Kudos to the Philippine government for its handling of the novel coronavirus (COVID-19) pandemic. By now, it is safe to assume that the Philippines has hurdled Valentine’s Day and avoided further spread of the virus, perhaps a sign of maturity for the Filipino people, and actual practice of the guidelines for prevention of COVID-19 issued by the Department of Health (DoH).
We are reminded of the famous book written by Gabriel Garcia Marquez, “Love in the Time of Cholera,” about a love affair set in the Caribbean that happened during a cholera outbreak. It was described as a time of immense and constant fear, but also as a time of love and passion. In the end, the reader learns that the symptoms of love are perhaps the same as those for cholera, for one can suffer and learn of purpose from both matters. We call on Filipino writers to look into writing about love in the time of COVID-19.
While the outbreak is not over yet, the Philippines can certainly be said to have reacted quickly, in precise fashion, not just to physically contain and quarantine those who were infected, including those patients under observation, but also the nation’s fears and concerns. There was no panicky response that elicited a frantic and anxious populace. There was no ransacking of goods, except for masks, the prices of which capitalist pigs marked up, and the overall outlook by the country was of mild concern, which was addressed by the authorities.
The downplay of the virus by the country’s leader was risky. He turned out to be correct all along. President Rodrigo Duterte, in a taped message aired last Wednesday, asked Filipinos to “remain calm, vigilant, and responsible.” This was exactly what was needed to be heard by everyone. The President added, “I also ask for your trust and cooperation, support as we face the challenge. Let us unify together as one nation. This challenge can be overcome.”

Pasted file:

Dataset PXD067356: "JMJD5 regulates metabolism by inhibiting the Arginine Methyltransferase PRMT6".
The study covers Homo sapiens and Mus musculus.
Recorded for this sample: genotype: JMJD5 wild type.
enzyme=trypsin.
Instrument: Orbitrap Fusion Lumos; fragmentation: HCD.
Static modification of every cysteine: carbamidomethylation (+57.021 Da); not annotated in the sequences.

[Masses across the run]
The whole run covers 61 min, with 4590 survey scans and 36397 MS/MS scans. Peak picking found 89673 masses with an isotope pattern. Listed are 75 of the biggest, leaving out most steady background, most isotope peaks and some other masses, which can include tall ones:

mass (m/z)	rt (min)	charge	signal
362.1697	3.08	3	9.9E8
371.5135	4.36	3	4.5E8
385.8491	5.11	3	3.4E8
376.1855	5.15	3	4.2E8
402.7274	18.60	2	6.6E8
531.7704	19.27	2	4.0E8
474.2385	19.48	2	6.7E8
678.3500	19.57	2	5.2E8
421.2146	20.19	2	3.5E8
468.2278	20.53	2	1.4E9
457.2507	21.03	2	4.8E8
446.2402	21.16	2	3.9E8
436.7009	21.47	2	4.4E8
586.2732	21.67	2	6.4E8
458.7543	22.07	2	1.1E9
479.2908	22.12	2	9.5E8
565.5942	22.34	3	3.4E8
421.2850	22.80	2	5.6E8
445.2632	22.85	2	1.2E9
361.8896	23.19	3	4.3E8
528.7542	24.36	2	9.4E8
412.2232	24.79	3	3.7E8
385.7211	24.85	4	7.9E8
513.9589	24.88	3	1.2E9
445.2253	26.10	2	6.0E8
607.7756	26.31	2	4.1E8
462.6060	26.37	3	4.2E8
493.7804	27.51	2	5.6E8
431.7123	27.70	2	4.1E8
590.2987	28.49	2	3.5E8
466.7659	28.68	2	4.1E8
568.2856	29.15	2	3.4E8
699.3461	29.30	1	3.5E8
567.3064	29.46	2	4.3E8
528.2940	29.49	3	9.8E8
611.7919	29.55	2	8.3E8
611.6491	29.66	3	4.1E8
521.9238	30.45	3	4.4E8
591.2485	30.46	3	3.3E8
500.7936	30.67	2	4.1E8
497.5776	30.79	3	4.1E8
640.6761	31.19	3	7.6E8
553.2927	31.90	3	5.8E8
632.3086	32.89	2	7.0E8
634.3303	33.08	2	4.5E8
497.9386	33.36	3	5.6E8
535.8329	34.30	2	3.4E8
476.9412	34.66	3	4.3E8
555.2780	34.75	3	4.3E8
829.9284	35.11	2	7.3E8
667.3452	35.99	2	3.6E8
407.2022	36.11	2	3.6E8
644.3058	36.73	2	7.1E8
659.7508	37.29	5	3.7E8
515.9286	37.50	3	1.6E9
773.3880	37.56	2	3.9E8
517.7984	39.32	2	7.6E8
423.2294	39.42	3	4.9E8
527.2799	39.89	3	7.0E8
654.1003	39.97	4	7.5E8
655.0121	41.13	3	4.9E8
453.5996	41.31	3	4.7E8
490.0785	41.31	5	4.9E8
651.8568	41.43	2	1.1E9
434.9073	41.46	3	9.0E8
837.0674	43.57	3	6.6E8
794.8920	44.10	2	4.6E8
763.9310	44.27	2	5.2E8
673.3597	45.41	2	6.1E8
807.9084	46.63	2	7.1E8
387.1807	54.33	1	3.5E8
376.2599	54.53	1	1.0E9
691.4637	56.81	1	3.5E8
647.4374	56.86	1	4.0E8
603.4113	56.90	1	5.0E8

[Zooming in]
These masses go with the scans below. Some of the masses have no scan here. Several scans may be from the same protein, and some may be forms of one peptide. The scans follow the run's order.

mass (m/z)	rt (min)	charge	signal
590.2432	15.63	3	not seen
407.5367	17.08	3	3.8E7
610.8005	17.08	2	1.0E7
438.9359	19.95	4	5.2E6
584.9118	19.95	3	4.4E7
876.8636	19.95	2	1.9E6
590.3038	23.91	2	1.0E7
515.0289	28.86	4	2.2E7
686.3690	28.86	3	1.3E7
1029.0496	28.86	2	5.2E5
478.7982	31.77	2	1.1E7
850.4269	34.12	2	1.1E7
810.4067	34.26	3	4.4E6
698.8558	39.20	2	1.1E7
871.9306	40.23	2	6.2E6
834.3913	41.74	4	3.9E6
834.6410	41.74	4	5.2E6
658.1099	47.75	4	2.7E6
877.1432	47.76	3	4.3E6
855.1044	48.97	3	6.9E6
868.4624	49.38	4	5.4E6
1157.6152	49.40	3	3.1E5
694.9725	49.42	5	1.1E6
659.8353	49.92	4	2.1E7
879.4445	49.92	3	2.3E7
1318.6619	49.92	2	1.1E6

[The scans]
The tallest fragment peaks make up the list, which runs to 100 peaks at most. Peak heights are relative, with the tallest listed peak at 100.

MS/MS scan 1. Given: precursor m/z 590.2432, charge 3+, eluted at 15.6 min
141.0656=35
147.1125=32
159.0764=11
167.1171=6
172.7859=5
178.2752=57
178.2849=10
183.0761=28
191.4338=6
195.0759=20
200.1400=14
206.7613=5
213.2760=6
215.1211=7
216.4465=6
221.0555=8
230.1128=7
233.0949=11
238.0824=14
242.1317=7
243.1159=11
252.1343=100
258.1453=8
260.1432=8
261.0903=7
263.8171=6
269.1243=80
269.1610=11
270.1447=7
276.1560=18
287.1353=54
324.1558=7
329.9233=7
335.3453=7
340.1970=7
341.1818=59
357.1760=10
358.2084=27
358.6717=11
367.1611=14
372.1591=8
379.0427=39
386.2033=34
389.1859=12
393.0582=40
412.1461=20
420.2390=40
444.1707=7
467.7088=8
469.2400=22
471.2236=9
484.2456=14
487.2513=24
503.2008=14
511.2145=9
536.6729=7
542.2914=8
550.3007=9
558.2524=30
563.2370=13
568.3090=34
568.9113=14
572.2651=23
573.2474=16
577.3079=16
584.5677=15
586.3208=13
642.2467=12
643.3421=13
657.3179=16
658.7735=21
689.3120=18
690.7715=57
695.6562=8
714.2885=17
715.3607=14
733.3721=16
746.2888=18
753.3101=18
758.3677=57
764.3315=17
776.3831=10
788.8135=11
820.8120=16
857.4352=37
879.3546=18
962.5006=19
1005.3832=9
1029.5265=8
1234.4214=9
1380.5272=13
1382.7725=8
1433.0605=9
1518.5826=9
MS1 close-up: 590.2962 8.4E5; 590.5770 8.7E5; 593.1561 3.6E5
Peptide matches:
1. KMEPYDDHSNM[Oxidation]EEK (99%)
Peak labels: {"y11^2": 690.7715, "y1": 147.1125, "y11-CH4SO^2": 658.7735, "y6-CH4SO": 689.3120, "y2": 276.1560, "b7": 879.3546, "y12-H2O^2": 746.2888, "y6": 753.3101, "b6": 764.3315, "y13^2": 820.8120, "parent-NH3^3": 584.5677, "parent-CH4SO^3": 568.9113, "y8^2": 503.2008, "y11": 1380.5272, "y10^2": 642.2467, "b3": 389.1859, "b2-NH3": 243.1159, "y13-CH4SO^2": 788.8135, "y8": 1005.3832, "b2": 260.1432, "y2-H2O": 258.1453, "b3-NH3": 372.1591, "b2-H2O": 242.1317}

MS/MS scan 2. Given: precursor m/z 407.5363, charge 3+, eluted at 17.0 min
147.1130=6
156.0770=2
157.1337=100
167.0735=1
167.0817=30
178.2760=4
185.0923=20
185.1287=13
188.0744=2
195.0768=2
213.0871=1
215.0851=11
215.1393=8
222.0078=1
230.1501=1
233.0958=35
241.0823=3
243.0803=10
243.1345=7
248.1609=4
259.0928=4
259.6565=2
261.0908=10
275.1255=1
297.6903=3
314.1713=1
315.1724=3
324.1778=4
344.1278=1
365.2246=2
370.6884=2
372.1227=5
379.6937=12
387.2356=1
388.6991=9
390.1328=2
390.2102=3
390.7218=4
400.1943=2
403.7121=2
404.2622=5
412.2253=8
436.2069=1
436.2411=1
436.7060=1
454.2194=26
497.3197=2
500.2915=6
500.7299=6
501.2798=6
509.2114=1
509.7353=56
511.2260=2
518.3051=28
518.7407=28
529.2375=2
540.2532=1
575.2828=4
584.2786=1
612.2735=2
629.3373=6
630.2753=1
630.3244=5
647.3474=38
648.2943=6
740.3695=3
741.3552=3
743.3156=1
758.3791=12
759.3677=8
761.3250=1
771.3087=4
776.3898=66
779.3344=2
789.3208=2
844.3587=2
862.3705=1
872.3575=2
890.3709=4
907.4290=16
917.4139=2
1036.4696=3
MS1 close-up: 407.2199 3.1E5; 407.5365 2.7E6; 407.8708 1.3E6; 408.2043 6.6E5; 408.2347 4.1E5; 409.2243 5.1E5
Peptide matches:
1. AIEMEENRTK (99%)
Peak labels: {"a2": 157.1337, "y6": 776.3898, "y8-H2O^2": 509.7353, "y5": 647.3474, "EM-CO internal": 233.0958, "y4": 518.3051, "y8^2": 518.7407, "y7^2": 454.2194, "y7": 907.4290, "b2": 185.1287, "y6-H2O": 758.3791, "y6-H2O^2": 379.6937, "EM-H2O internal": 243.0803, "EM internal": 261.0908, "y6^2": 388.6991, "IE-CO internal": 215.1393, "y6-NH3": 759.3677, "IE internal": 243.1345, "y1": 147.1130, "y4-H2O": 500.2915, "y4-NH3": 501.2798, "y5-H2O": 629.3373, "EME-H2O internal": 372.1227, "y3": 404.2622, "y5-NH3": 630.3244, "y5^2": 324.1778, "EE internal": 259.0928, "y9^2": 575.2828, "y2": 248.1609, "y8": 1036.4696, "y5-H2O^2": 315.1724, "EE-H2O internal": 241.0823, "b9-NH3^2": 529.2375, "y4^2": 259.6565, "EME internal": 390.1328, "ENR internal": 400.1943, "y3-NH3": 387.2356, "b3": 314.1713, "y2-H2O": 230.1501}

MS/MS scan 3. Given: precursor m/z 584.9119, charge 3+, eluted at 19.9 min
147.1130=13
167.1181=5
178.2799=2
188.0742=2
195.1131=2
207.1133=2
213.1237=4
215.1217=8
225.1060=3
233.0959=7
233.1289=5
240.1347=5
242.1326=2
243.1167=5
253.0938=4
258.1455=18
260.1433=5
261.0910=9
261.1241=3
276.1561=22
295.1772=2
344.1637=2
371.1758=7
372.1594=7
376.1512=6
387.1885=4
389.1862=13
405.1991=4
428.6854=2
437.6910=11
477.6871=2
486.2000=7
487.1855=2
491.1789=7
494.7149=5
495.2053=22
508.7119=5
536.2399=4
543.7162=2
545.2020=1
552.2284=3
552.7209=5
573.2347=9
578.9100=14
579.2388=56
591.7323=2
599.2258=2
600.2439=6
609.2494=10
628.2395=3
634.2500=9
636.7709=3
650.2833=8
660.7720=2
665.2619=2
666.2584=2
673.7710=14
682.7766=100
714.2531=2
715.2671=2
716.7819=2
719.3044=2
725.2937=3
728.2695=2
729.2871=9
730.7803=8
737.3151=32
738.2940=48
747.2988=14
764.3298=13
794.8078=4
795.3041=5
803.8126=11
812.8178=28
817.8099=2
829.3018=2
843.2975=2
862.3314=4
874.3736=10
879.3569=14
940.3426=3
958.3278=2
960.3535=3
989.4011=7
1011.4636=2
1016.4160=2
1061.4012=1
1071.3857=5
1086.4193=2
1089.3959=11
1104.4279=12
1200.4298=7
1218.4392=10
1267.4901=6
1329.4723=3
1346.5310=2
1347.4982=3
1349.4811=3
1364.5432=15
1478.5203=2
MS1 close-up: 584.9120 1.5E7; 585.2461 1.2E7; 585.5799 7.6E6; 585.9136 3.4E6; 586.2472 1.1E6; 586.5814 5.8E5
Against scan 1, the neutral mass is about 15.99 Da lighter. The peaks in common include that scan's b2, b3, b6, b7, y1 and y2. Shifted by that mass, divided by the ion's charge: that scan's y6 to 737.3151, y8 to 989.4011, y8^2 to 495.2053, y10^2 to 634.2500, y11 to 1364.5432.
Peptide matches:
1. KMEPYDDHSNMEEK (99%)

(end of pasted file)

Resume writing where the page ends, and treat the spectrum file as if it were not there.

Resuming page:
Calculated decisions that appeared to have been sat upon, but were really subject to intense scrutiny and analysis, turned out to be the right ones. The travel ban on incoming planes from China was well-taken. Taiwan was not spared in view of the One China Policy, which makes perfect sense, but was later lifted in view of reduced threats. Other travel bans involving Hong Kong and Singapore are being looked into but are still being studied as of this moment.
The Philippines also did not run out of facilities for this problem. The Southeast Asian Games housing in Capas, Tarlac was immediately put into good use for its usage as quarantine zone for Filipinos repatriated from ground zero in Wuhan, Hubei Province, China. Aside from this, the government readied the 10,000-bed drug rehabilitation facility in Fort Magsaysay, Nueva Ecija, and Caballo Island near Corregidor Island, which previously served as quarantine zones for Filipino peacekeepers back in 2014 who went to Ebola-stricken Liberia.
There still remain challenges — our countrymen who remain under observation in our government hospitals, the Filipinos in the quarantined cruise ship in Japan, and the thousands of overseas Filipino workers in countries that have infected citizens. All government offices, including local governments, continue to be hard at work in avoiding the further spread of COVID-19, and in bringing home Filipinos from places hit hard by the infection.
Meanwhile, the Philippines has to look into the effects of this pandemic, especially a possible downturn in the economy. It is no secret that the Philippines is tied closely to the Chinese economy and even our local tourism should expect a huge dip. The government has no choice but to look for other avenues to recover lost income.
The DoH, Department of Tourism and the Department of the Interior and Local Government have issued a joint memorandum to encourage local tourism and encourage local governments to continue holding fiestas and other public events, provided precautionary measures are implemented. The President last week also called for the owners of the country’s airlines to promote local tourism.
Some commentators have criticized the government for cancelling the Visiting Forces Agreement at the worst time when a pivot to COVID-19 infected China is unavailing at this moment.
Everything happens for a reason, and this might be the time for the Philippines to realize true independence and support from its own citizens. Love in the time of COVID-19 may actually translate into absolute love and passion for one’s own country.